From Factory Girls to K-Pop Idol Girls

by Gooyong Kim (Author)

Focusing on female idols’ proliferation in the South Korean popular music (K-pop) industry since the late 1990s, Gooyong Kim critically analyzes structural conditions of possibilities in contemporary popular music from production to consumption. Kim contextualizes the success of K-pop within Korea’s development trajectories, scrutinizing how a formula of developments from the country’ rapid industrial modernization (1960s-1980s) was updated and re-applied in the K-pop industry when the state had to implement a series of neoliberal reformations mandated by the IMF. To that end, applying Michel Foucault’s discussion on governmentality, a biopolitical dimension of neoliberalism, Kim argues how the regime of free market capitalism updates and reproduces itself by 1) forming a strategic alliance of interests with the state, and 2) using popular culture to facilitate individuals’ subjectification and subjectivation processes to become neoliberal agents. As to an importance of K-pop female idols, Kim indicates a sustained utility/legacy of the nation’s century-long patriarchy in a neoliberal development agenda. Young female talents have been mobilized and deployed in the neoliberal culture industry in a similar way to how un-wed, obedient female workers were exploited and disposed on the sweatshop factory floors to sustain the state’s export-oriented, labor-intensive manufacturing industry policy during its rapid developmental stage decades ago. In this respect, Kim maintains how a post-feminist, neoliberal discourse of girl power has marketed young, female talents as effective commodities, and how K-pop female idols exert biopolitical power as an active ideological apparatus that pleasurably perpetuates and legitimates neoliberal mantras in individuals’ everyday lives. Thus, Kim reveals there is a strategic convergence between Korea’s lingering legacies of patriarchy, developmentalism, and neoliberalism. While the current K-pop literature is micro-scopic and celebratory, Kim advances the scholarship by multi-perspectival, critical approaches. With a well-balanced perspective by micro-scopic textual analyses of music videos and macro-scopic examinations of historical and political economy backgrounds, Kim’s book provides a wealth of intriguing research agendas on the phenomenon, and will be a useful reference in International/ Intercultural Communication, Political Economy of the Media, Cultural/ Media Studies, Gender/ Sexuality Studies, Asian Studies, and Korean Studies.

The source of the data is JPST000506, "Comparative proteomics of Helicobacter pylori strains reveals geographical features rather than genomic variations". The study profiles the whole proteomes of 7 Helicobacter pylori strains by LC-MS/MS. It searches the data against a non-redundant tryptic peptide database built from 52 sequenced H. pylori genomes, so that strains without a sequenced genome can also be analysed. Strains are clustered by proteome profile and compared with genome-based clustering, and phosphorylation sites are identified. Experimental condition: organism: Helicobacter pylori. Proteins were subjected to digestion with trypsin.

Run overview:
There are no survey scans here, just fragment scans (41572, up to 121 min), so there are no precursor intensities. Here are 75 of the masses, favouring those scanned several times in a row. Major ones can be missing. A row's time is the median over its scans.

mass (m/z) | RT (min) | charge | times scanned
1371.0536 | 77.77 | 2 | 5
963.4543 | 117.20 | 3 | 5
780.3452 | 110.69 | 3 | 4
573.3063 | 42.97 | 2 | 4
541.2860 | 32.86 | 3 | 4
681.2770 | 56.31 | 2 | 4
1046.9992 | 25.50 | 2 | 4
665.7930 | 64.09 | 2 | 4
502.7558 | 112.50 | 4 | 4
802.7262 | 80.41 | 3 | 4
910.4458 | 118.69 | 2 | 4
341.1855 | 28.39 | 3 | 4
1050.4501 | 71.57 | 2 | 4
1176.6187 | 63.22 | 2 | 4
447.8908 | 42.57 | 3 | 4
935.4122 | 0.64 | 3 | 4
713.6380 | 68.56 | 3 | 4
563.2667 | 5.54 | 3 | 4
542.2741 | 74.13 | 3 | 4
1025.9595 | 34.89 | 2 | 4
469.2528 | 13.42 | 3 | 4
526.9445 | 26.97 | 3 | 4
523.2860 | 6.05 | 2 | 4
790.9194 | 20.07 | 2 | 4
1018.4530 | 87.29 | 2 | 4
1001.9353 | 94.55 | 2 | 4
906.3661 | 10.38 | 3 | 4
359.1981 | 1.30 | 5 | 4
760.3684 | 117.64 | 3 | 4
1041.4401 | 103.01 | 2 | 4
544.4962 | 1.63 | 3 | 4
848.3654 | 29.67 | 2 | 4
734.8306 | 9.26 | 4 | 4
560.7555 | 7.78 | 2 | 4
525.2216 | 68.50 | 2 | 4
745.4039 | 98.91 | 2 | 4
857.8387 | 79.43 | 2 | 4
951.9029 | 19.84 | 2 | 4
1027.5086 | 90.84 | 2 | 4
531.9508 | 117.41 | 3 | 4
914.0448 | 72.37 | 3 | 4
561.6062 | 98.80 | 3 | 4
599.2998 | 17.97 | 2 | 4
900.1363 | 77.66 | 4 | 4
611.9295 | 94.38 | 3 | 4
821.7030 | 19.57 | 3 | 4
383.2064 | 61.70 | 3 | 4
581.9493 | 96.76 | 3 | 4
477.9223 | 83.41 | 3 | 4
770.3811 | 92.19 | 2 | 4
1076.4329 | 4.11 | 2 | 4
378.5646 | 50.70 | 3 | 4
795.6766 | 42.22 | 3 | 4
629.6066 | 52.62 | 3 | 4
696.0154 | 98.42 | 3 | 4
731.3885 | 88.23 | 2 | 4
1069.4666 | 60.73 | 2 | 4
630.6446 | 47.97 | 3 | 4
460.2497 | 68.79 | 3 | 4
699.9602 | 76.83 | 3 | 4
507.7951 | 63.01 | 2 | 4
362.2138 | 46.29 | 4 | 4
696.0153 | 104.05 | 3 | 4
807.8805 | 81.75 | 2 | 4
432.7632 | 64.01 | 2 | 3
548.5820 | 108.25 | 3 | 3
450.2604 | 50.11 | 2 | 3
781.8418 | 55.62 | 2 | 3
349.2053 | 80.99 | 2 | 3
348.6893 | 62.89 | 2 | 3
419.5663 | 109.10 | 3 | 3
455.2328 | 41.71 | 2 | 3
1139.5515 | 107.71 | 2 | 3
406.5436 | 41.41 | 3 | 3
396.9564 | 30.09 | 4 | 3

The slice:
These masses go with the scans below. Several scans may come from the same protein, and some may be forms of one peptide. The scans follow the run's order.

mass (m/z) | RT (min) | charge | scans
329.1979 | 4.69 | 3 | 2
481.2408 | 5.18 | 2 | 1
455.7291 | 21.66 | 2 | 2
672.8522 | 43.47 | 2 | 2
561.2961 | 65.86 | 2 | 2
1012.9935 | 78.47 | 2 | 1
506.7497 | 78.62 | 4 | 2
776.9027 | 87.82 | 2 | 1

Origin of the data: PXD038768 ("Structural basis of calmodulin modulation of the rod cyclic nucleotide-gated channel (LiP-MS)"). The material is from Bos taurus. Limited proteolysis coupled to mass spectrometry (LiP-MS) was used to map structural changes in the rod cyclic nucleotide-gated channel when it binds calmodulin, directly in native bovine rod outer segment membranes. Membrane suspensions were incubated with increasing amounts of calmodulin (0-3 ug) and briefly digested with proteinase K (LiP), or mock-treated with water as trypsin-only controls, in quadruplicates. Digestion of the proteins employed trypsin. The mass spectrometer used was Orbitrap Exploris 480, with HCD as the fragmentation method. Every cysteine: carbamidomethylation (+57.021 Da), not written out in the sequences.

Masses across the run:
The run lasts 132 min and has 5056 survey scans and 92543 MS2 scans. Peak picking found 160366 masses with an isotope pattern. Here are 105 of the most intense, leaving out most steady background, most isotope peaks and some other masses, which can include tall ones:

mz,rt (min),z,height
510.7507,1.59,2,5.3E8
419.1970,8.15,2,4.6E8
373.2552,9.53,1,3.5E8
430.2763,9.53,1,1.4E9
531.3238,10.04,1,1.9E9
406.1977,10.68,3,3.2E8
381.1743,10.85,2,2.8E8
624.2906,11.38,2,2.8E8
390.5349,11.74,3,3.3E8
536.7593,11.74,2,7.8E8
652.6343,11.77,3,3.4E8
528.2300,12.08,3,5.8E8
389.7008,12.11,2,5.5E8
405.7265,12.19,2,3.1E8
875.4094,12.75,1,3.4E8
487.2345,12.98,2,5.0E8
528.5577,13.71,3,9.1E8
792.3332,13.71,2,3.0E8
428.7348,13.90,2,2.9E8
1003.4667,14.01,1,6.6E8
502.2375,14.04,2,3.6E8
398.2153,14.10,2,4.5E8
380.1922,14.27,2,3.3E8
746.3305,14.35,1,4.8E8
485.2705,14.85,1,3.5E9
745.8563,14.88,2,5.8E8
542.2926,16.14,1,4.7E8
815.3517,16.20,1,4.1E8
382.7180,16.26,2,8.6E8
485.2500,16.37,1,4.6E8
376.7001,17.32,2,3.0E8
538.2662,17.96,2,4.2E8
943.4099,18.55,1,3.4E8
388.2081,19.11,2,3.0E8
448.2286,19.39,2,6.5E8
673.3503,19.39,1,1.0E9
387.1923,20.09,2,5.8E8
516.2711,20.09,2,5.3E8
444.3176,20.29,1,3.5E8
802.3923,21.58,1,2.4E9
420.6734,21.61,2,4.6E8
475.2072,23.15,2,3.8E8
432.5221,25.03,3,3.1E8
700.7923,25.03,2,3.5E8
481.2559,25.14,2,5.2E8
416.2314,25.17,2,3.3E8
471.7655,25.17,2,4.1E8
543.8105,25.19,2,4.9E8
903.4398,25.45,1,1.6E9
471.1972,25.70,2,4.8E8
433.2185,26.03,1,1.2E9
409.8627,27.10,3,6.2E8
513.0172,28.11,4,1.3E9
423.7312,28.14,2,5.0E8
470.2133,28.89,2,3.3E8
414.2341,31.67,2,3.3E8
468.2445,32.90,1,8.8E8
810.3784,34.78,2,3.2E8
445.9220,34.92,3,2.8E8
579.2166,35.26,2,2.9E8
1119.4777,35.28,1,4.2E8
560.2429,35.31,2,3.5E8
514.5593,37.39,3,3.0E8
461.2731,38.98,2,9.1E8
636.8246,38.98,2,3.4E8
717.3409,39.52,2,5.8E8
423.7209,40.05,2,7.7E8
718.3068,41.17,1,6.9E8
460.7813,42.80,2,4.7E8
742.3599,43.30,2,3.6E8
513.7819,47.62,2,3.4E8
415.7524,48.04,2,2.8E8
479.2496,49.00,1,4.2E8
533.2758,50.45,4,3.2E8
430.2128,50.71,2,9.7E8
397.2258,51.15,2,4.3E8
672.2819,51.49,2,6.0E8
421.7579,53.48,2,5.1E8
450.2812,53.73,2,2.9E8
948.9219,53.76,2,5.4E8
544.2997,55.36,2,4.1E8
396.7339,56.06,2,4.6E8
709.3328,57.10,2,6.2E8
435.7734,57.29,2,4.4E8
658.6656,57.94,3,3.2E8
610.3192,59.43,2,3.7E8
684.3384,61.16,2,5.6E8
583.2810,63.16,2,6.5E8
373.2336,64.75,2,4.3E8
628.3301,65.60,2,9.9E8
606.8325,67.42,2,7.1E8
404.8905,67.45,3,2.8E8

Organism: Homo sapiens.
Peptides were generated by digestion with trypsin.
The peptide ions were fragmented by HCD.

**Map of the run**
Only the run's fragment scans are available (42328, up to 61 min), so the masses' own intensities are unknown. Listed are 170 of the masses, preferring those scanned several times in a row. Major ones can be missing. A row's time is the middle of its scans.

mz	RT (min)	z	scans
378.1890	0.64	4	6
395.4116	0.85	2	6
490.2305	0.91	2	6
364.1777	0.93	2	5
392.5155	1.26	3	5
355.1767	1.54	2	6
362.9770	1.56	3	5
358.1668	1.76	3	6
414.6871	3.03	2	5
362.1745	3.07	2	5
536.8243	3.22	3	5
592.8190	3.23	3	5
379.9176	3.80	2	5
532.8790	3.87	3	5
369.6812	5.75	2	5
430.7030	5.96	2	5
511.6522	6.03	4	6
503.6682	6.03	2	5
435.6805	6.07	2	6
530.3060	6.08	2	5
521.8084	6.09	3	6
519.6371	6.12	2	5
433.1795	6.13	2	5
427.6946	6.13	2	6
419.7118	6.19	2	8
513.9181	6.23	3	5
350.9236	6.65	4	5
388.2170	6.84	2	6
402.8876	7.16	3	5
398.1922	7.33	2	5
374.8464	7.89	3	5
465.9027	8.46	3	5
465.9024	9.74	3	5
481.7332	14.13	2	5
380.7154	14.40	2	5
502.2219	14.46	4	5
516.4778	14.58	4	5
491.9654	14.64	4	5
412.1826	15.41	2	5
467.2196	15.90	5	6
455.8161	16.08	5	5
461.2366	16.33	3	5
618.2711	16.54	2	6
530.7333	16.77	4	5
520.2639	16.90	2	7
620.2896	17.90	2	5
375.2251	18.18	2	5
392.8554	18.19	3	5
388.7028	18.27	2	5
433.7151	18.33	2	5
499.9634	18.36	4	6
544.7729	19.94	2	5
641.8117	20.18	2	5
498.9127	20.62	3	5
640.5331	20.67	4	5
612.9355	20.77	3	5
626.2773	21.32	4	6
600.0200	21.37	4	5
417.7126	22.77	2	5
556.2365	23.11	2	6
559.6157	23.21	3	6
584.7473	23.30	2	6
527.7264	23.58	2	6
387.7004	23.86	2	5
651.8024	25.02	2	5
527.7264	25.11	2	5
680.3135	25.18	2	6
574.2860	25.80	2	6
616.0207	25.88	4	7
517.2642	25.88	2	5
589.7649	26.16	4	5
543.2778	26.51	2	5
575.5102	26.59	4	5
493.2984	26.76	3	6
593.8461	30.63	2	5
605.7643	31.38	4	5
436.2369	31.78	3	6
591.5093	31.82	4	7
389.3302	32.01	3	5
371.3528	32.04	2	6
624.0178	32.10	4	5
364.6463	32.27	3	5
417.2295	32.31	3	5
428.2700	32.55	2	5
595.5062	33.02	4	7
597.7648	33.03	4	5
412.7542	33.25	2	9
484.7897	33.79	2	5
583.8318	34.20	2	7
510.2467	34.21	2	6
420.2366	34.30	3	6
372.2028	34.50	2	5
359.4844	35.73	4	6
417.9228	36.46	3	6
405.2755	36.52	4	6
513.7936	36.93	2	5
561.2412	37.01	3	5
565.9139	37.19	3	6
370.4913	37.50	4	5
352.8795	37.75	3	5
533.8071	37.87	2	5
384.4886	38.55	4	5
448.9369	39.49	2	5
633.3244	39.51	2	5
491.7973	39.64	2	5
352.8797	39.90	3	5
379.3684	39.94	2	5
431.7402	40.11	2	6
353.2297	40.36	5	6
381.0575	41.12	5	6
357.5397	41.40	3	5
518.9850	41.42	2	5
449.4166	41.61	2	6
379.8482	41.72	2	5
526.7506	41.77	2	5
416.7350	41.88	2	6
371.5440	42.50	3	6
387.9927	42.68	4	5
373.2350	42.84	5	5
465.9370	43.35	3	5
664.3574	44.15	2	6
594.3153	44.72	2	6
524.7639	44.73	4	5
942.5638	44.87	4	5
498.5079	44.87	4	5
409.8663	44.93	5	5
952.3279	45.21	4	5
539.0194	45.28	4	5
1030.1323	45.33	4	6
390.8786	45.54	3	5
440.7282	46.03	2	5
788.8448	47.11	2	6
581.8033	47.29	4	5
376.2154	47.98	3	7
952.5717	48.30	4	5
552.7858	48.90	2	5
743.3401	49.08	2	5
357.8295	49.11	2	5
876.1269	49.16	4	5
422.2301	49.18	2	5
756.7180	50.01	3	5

Book details

Contributor
Douglas Kellner (Introduction author)
Publication date
December 17, 2018
Publisher
Collection
Page count
196
ISBN
9781498548830
Paper ISBN
9781498548847
File size
1 MB